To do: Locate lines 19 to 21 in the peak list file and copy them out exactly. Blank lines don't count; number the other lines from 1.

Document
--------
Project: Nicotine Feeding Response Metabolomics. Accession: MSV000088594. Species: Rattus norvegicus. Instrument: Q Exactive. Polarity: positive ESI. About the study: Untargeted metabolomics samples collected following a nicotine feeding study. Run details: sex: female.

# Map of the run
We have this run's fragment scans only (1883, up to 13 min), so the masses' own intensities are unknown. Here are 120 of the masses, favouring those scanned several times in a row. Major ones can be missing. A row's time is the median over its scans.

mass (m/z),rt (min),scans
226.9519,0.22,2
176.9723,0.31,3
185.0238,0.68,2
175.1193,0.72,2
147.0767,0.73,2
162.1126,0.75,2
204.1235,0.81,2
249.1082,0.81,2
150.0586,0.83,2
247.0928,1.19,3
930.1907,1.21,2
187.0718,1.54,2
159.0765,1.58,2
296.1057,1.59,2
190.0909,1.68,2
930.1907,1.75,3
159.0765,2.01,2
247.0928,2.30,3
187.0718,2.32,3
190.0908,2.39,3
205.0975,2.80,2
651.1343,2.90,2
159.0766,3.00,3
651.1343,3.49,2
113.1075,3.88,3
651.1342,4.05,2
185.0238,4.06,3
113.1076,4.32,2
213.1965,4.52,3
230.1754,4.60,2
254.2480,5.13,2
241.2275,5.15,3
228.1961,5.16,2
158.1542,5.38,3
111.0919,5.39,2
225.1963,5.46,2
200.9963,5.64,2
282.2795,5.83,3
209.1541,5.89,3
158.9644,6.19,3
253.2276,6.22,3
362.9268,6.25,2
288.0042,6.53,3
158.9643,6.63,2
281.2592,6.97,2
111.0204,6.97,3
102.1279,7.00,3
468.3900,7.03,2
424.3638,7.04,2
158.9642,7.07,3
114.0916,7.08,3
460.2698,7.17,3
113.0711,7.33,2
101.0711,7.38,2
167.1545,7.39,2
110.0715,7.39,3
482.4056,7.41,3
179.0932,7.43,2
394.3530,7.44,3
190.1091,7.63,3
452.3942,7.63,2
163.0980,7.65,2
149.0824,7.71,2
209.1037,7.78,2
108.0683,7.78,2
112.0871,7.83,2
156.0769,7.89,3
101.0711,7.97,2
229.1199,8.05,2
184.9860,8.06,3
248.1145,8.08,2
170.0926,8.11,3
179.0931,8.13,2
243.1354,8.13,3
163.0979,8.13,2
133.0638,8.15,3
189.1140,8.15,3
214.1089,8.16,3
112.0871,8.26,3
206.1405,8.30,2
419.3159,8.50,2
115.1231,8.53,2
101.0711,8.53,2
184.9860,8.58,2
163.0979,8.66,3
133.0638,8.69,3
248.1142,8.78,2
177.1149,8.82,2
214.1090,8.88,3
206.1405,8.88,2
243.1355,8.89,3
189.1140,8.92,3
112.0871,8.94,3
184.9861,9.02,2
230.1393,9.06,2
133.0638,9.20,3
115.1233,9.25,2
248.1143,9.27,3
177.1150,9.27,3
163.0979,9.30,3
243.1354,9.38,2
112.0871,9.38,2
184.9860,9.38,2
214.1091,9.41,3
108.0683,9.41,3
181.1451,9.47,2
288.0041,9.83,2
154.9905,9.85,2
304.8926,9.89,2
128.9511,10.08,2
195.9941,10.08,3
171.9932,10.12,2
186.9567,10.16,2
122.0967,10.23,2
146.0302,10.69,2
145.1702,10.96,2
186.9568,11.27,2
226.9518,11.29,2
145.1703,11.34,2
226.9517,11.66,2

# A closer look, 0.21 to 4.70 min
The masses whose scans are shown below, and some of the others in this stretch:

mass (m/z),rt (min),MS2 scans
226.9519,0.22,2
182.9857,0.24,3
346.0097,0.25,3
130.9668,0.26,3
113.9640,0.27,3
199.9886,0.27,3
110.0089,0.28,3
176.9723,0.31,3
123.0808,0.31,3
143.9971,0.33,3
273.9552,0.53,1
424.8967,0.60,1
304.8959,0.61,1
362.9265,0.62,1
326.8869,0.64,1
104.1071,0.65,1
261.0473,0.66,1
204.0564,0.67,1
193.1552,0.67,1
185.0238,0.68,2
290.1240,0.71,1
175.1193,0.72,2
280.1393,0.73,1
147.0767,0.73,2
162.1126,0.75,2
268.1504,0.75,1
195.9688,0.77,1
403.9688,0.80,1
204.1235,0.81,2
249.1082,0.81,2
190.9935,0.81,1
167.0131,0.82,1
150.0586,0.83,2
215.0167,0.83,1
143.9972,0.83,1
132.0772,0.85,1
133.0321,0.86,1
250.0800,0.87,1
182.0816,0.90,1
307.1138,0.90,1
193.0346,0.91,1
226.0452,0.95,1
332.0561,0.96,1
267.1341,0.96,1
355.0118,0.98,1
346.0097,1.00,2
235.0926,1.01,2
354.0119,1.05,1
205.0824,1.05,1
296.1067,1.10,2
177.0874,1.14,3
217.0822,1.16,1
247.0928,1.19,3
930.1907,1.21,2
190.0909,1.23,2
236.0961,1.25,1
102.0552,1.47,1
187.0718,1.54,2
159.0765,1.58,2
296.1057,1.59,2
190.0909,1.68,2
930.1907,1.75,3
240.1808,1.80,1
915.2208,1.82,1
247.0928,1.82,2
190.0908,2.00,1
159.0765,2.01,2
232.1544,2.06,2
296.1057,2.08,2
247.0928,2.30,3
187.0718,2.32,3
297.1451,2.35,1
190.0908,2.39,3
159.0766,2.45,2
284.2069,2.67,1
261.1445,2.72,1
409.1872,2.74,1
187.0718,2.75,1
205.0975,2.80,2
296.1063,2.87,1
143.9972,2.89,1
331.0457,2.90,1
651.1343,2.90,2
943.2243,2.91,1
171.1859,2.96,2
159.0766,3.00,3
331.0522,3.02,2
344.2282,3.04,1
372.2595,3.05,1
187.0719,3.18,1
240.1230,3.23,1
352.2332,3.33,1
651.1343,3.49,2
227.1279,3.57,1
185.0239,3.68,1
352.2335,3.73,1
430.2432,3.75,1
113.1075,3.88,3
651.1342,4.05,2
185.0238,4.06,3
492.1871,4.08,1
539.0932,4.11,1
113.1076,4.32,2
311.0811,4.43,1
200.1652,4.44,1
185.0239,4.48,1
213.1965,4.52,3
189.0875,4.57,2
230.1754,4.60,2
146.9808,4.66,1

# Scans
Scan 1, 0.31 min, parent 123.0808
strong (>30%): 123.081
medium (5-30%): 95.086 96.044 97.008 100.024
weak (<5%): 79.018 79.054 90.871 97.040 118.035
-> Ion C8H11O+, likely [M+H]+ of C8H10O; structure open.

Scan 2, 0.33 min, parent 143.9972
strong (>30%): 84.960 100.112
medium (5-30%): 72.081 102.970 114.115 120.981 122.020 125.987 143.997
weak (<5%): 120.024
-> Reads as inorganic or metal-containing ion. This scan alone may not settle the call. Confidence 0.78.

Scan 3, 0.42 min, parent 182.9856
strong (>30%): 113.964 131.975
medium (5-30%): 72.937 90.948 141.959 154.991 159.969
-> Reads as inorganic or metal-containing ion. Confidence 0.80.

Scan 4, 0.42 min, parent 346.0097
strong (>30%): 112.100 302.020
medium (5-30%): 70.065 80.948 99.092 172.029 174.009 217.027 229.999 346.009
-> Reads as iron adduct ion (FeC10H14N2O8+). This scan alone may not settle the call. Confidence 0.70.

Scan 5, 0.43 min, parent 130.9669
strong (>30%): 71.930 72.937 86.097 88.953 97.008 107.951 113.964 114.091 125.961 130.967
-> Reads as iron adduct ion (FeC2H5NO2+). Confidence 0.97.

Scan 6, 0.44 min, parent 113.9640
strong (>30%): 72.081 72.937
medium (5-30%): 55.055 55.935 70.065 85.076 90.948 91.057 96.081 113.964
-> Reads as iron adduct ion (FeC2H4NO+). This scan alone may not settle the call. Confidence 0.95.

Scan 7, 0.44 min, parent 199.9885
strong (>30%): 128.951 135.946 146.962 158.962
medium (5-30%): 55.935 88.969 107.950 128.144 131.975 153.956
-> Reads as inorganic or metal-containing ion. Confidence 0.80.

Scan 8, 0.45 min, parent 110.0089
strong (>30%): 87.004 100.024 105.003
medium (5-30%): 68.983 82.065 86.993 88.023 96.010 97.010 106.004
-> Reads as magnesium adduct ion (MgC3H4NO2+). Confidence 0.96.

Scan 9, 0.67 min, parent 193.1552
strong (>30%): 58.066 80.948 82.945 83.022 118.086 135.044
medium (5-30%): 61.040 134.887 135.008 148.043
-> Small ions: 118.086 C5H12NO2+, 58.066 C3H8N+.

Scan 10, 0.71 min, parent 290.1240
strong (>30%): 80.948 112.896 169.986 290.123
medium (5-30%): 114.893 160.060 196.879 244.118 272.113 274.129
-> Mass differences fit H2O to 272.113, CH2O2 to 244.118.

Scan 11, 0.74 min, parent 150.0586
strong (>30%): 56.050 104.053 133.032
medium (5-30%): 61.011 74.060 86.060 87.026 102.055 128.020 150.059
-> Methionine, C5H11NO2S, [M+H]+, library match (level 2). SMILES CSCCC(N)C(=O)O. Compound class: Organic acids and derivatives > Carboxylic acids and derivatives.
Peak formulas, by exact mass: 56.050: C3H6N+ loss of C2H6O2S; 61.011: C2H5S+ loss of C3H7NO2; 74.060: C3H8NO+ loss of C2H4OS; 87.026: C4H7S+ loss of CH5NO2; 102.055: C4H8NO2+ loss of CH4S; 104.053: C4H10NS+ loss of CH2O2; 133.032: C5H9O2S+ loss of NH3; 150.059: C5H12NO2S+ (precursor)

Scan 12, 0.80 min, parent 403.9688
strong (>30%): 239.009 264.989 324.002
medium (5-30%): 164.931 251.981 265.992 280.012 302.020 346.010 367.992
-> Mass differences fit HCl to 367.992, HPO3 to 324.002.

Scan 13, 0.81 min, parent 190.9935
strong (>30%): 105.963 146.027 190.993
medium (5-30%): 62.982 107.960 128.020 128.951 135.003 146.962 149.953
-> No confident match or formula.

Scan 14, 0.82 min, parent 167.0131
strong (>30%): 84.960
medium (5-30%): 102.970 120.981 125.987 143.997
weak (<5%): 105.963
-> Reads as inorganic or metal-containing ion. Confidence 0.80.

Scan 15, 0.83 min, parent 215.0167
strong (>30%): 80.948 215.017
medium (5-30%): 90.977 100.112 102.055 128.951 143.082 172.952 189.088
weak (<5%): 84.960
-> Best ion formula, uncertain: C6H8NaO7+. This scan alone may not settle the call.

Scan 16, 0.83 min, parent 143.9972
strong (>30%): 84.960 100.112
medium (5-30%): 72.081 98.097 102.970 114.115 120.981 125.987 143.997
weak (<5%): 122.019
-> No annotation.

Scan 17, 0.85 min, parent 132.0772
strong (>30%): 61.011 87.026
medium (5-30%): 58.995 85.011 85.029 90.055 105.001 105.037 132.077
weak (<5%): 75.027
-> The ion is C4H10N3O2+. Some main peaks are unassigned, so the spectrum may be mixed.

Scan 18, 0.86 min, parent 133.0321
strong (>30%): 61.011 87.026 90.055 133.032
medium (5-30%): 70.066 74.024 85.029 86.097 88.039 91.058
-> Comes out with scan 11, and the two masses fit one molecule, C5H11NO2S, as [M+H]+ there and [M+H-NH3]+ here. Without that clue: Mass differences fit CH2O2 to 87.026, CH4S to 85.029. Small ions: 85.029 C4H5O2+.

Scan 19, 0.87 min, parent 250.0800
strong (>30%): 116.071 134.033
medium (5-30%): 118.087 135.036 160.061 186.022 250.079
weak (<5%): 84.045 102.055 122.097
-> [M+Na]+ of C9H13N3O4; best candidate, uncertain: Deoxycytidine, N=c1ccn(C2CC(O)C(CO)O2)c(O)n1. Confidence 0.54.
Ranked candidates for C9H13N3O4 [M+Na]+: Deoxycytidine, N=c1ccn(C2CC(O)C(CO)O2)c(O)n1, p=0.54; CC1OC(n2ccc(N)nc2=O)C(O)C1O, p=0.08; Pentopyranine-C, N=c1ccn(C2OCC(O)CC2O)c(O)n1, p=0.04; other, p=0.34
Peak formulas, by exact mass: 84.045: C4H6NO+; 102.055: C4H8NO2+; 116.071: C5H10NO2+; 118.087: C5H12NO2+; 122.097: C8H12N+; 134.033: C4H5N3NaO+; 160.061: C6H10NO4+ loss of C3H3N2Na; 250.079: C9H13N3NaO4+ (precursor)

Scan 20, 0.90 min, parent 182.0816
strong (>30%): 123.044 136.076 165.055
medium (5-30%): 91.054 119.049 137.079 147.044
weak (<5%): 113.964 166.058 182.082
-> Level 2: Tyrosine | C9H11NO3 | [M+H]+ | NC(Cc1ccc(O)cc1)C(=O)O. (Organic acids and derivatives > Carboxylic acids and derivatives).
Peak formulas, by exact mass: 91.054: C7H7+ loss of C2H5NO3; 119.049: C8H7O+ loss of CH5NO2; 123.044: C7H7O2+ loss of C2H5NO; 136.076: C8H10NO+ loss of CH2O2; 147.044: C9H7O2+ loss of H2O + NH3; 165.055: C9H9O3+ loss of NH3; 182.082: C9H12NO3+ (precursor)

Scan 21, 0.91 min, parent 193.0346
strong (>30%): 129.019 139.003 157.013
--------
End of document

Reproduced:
190.0909,1.68,2
930.1907,1.75,3
159.0765,2.01,2